11 June 2001
MOST AFFECTED BY HIV/AIDS ARE LEAST ABLE TO PAY
PREVENTION AND TREATMENT
of people are infected with HIV, and millions more are likely potential victims.
Life expectancy has already dropped precipitously in some countries.
As parents die of AIDS-related causes, their children become orphans and
face uncertain futures. The ability
to cope with the demands and consequences of HIV and AIDS is limited by the
funds available for health care.
the hopeful side, more and more governments are responding to the crisis by
acknowledging that AIDS is a major concern, by establishing high-level
coordinating bodies, and by taking measures to prevent the spread of AIDS.
The global challenge of HIV/AIDS is to intensify international action to
fight the epidemic and to mobilize the resources needed.
These are among the findings from the wall chart, entitled “HIV/AIDS: Population Impact and Policies 2001”, published by the United Nations Population Division. The wall chart is a timely backdrop to the United Nations General Assembly special session on HIV/AIDS that will convene in New York from 25 to
27 June 2001. Included in the chart are data for each country on total population, number and percentage of adults living with HIV/AIDS, number of deaths from AIDS, number of AIDS orphans, life expectancy at birth with and without AIDS, condom use, and health expenditure per capita. Policy considerations include government’s level of concern about AIDS, measures taken to prevent the spread of AIDS, and existence of a governmental AIDS policy coordination body.
More than 36 million people worldwide are living with HIV/AIDS, more than two thirds of them in sub-Saharan Africa. At least 2 million infected adults live in each of five countries: Ethiopia, India, Kenya, Nigeria and South Africa. In five African countries -- Botswana, Lesotho, Swaziland, Zambia and Zimbabwe -- at least one in five adults has HIV or AIDS.
African countries will have lost at least 17 years of life expectancy to the
AIDS epidemic by 2000-2005, namely, Botswana,
Kenya, Lesotho, Namibia, South Africa, Swaziland, Zambia and Zimbabwe.
In Botswana, life expectancy in 1995-2000 is already 23 years less than
it would have been if there had been no AIDS-related mortality, and the
shortfall will be 34 years by 2000-2005. Outside
Africa, AIDS deaths will decrease life expectancy by at least three years in the
Bahamas, Cambodia, Dominican Republic, Guyana, Haiti and Myanmar by 2000-2005.
of the deaths caused by AIDS occur to people in younger age groups; the loss of
these young lives disproportionately affects productivity and economic growth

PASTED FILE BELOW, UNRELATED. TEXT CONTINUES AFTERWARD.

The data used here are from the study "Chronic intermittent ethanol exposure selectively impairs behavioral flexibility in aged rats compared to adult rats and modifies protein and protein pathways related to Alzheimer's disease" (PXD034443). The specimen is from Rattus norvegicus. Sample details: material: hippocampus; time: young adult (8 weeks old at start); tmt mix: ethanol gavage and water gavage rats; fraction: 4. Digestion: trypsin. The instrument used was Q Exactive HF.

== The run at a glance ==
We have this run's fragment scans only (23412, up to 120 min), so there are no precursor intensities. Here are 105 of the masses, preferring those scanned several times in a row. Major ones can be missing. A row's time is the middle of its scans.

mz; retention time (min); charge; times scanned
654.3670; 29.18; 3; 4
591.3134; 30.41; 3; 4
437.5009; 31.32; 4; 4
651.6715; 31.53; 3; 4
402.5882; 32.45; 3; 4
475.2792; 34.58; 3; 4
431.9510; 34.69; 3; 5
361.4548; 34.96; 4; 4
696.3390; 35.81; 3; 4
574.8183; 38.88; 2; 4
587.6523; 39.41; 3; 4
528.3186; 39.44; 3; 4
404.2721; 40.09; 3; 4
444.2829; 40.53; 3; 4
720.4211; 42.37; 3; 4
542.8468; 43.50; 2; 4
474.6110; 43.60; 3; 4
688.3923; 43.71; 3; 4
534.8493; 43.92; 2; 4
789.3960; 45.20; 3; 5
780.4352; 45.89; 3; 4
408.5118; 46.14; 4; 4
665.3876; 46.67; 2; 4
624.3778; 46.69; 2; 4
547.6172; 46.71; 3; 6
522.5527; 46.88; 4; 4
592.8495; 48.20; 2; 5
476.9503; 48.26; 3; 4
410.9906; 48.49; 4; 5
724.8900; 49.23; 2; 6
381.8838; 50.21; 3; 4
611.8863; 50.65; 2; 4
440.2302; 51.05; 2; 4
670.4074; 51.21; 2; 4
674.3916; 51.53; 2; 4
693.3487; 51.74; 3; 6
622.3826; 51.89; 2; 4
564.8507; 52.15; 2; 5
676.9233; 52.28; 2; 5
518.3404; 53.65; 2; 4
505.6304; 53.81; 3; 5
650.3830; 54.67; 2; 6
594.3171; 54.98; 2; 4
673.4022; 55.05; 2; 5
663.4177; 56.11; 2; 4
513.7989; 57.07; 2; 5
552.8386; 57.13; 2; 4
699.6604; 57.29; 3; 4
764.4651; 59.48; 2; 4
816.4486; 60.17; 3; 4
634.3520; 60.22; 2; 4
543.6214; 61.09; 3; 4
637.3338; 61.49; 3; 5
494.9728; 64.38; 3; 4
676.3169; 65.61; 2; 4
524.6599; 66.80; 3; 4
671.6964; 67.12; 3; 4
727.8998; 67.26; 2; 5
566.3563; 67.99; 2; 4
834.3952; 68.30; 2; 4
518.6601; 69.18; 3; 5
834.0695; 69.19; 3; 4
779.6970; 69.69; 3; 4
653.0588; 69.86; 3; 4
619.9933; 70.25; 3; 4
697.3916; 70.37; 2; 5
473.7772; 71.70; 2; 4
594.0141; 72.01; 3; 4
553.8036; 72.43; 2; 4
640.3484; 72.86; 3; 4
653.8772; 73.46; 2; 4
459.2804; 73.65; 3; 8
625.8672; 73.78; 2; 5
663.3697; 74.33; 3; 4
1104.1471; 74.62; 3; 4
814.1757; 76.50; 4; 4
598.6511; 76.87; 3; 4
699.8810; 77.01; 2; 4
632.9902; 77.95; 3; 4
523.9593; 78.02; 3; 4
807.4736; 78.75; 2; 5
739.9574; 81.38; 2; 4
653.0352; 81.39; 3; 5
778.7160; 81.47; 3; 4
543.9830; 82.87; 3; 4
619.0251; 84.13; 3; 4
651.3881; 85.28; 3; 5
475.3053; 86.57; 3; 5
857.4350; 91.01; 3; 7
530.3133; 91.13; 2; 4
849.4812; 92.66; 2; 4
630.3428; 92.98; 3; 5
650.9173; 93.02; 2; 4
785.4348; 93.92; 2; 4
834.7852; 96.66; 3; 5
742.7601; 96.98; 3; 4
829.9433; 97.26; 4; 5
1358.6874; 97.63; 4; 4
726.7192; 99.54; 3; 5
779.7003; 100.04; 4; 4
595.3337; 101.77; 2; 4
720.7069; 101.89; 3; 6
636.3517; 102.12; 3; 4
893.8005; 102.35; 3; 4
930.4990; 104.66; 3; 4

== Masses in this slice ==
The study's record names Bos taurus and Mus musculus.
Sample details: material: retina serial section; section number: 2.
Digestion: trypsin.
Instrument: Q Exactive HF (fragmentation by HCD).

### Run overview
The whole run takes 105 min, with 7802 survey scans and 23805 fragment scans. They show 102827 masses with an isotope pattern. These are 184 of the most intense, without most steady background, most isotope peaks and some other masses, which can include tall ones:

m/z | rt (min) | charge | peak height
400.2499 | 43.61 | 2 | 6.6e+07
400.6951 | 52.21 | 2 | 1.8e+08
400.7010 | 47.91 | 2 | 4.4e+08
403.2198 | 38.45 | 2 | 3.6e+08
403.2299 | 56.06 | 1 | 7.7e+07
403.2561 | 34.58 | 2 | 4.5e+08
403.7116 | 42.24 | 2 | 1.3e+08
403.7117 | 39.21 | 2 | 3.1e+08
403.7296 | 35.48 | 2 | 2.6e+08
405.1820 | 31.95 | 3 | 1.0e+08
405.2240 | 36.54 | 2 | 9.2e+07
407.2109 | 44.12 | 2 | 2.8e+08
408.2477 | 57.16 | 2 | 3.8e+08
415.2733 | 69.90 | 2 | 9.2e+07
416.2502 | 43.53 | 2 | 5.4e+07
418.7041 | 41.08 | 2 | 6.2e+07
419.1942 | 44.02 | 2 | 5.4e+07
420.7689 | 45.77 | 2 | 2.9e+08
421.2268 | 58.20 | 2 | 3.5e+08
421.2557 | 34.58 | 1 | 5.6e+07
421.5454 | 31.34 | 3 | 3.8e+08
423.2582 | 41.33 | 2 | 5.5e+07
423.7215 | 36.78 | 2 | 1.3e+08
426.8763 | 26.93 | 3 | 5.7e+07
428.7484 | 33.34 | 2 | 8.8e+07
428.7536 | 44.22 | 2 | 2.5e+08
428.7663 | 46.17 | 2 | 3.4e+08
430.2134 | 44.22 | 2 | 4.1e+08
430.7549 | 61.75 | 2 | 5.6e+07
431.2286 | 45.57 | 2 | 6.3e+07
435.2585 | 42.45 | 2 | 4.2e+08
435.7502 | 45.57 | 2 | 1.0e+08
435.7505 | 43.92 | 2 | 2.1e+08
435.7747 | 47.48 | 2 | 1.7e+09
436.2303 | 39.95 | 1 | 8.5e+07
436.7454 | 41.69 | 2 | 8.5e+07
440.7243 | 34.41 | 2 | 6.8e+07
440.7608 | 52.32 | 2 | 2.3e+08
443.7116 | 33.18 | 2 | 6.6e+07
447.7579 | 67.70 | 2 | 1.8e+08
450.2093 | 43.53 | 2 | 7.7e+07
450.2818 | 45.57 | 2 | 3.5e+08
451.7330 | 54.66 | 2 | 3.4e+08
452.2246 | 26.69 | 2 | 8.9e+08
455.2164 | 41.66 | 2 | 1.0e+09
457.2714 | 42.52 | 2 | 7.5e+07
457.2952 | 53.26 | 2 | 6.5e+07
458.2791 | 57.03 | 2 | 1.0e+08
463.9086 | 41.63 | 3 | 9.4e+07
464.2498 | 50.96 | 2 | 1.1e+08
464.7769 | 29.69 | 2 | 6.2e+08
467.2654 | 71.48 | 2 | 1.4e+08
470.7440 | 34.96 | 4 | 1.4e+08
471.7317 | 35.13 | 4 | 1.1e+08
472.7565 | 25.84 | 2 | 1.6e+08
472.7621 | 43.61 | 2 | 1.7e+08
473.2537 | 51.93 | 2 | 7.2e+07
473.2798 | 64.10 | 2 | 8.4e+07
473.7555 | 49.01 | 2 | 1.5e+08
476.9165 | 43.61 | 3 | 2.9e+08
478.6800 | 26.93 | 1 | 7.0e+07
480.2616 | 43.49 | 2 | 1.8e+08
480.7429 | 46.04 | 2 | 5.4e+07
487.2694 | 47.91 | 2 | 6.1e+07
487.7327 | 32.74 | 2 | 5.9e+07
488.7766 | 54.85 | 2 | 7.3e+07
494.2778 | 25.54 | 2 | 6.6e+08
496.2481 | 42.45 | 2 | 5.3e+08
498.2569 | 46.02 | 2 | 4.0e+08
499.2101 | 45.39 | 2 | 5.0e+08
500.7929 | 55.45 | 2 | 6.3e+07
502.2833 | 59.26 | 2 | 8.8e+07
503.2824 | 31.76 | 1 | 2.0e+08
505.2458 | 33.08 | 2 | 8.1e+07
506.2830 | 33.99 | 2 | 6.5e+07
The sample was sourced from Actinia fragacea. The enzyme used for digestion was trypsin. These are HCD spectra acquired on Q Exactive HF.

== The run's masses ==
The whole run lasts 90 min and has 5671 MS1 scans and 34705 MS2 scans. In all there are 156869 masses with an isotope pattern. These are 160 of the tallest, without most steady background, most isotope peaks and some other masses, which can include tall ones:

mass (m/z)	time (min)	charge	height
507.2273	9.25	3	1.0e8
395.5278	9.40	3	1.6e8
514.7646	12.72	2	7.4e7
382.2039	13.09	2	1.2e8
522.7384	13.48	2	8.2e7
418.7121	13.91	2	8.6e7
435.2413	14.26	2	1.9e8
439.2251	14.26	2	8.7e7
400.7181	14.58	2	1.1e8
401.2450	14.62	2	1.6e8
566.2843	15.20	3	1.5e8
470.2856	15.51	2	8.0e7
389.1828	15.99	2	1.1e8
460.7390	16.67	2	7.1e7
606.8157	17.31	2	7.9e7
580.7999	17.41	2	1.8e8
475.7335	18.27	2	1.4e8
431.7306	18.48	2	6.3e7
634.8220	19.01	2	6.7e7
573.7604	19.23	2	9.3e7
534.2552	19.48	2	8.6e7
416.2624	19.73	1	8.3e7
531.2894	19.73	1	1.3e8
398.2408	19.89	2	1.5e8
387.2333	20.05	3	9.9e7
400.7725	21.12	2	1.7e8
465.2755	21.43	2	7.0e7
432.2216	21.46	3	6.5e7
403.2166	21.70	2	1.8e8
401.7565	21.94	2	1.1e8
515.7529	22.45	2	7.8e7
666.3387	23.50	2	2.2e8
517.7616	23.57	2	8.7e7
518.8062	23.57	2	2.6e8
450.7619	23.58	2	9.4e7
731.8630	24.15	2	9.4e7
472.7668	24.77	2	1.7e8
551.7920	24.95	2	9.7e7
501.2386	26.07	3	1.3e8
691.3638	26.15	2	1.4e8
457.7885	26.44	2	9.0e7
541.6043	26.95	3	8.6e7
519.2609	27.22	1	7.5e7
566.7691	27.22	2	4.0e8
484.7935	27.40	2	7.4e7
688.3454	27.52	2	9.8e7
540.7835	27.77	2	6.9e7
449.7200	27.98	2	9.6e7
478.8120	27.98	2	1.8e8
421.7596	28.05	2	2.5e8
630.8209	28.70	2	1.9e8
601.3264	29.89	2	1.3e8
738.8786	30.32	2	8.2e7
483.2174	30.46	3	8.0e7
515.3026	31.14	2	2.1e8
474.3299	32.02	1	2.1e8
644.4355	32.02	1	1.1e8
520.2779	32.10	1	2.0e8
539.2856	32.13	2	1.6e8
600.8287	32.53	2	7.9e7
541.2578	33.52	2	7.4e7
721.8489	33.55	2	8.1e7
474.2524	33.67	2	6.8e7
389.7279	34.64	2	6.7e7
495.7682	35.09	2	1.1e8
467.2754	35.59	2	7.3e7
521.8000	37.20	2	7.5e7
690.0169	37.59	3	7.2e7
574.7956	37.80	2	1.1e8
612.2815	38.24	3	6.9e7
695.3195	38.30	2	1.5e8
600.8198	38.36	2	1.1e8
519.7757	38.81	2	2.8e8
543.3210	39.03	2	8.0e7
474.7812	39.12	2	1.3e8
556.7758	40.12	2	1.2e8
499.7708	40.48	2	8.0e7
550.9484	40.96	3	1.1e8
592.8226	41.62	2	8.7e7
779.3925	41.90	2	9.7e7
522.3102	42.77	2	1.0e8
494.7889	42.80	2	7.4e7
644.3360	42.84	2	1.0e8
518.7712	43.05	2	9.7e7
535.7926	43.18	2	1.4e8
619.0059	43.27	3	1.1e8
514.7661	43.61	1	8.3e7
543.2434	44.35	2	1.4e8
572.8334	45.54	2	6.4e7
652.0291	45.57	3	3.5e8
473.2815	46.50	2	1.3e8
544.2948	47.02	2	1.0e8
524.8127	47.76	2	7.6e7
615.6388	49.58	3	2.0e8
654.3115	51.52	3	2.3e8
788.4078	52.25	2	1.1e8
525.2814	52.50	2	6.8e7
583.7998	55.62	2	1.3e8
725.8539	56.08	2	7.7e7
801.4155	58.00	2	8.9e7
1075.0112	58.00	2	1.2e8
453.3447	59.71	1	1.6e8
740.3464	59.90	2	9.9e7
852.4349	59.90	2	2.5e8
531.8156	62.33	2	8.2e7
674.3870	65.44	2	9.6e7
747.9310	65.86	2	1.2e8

and the social fabric of family and society.
About 310,000 persons died in 1999 of AIDS in India.
Ethiopia and Nigeria also each had at least a quarter of a million AIDS
deaths. AIDS caused more deaths in
India than in any other country.
13 million children have been orphaned because their parents died of AIDS.
Three countries – Ethiopia, Nigeria and Uganda – each have more than
900,000 AIDS orphans. The number of AIDS orphans will continue to grow in countries
where the epidemic is still gathering momentum. Four other countries – India, Kenya, United Republic of
Tanzania and Zimbabwe – all have at least half a million orphans due to the
have established high-level agencies to confront the challenge of AIDS.
Activities to prevent the spread of AIDS
are widespread and include information and education campaigns and
use of condoms, which would protect users from HIV transmission, is rare in most
condoms is the cheapest and most effective form of protection against the
transmission of the HIV virus during sexual contact.
However, in most countries, condom use is minimal.
Nearly all countries in Africa have use rates of less than 5 per cent.
Only four countries in Asia and four in Latin America and the Caribbean
have condom use rates of 10 per cent or more.
The highest rates of condom use occur in Europe, particularly in Northern
systems cannot cope with the demands of HIV/AIDS, and countries most affected by
the disease are generally least able to pay for prevention and treatment.
In the 10 countries most severely affected by AIDS, per capita health
expenditure ranges from $3 to $246. In
Africa, most countries spent less than $100 per person annually.
“HIV/AIDS: Population Impact and Policies 2001” (Sales No. E.01.XIII.6) is available for $5.95 from the Sales Section, United Nations, New York or Geneva, through booksellers worldwide, or by writing to the Director, Population Division, Department of Economic and Social Affairs, United Nations, New York, NY 10017, USA. The wall chart is available in English and French versions.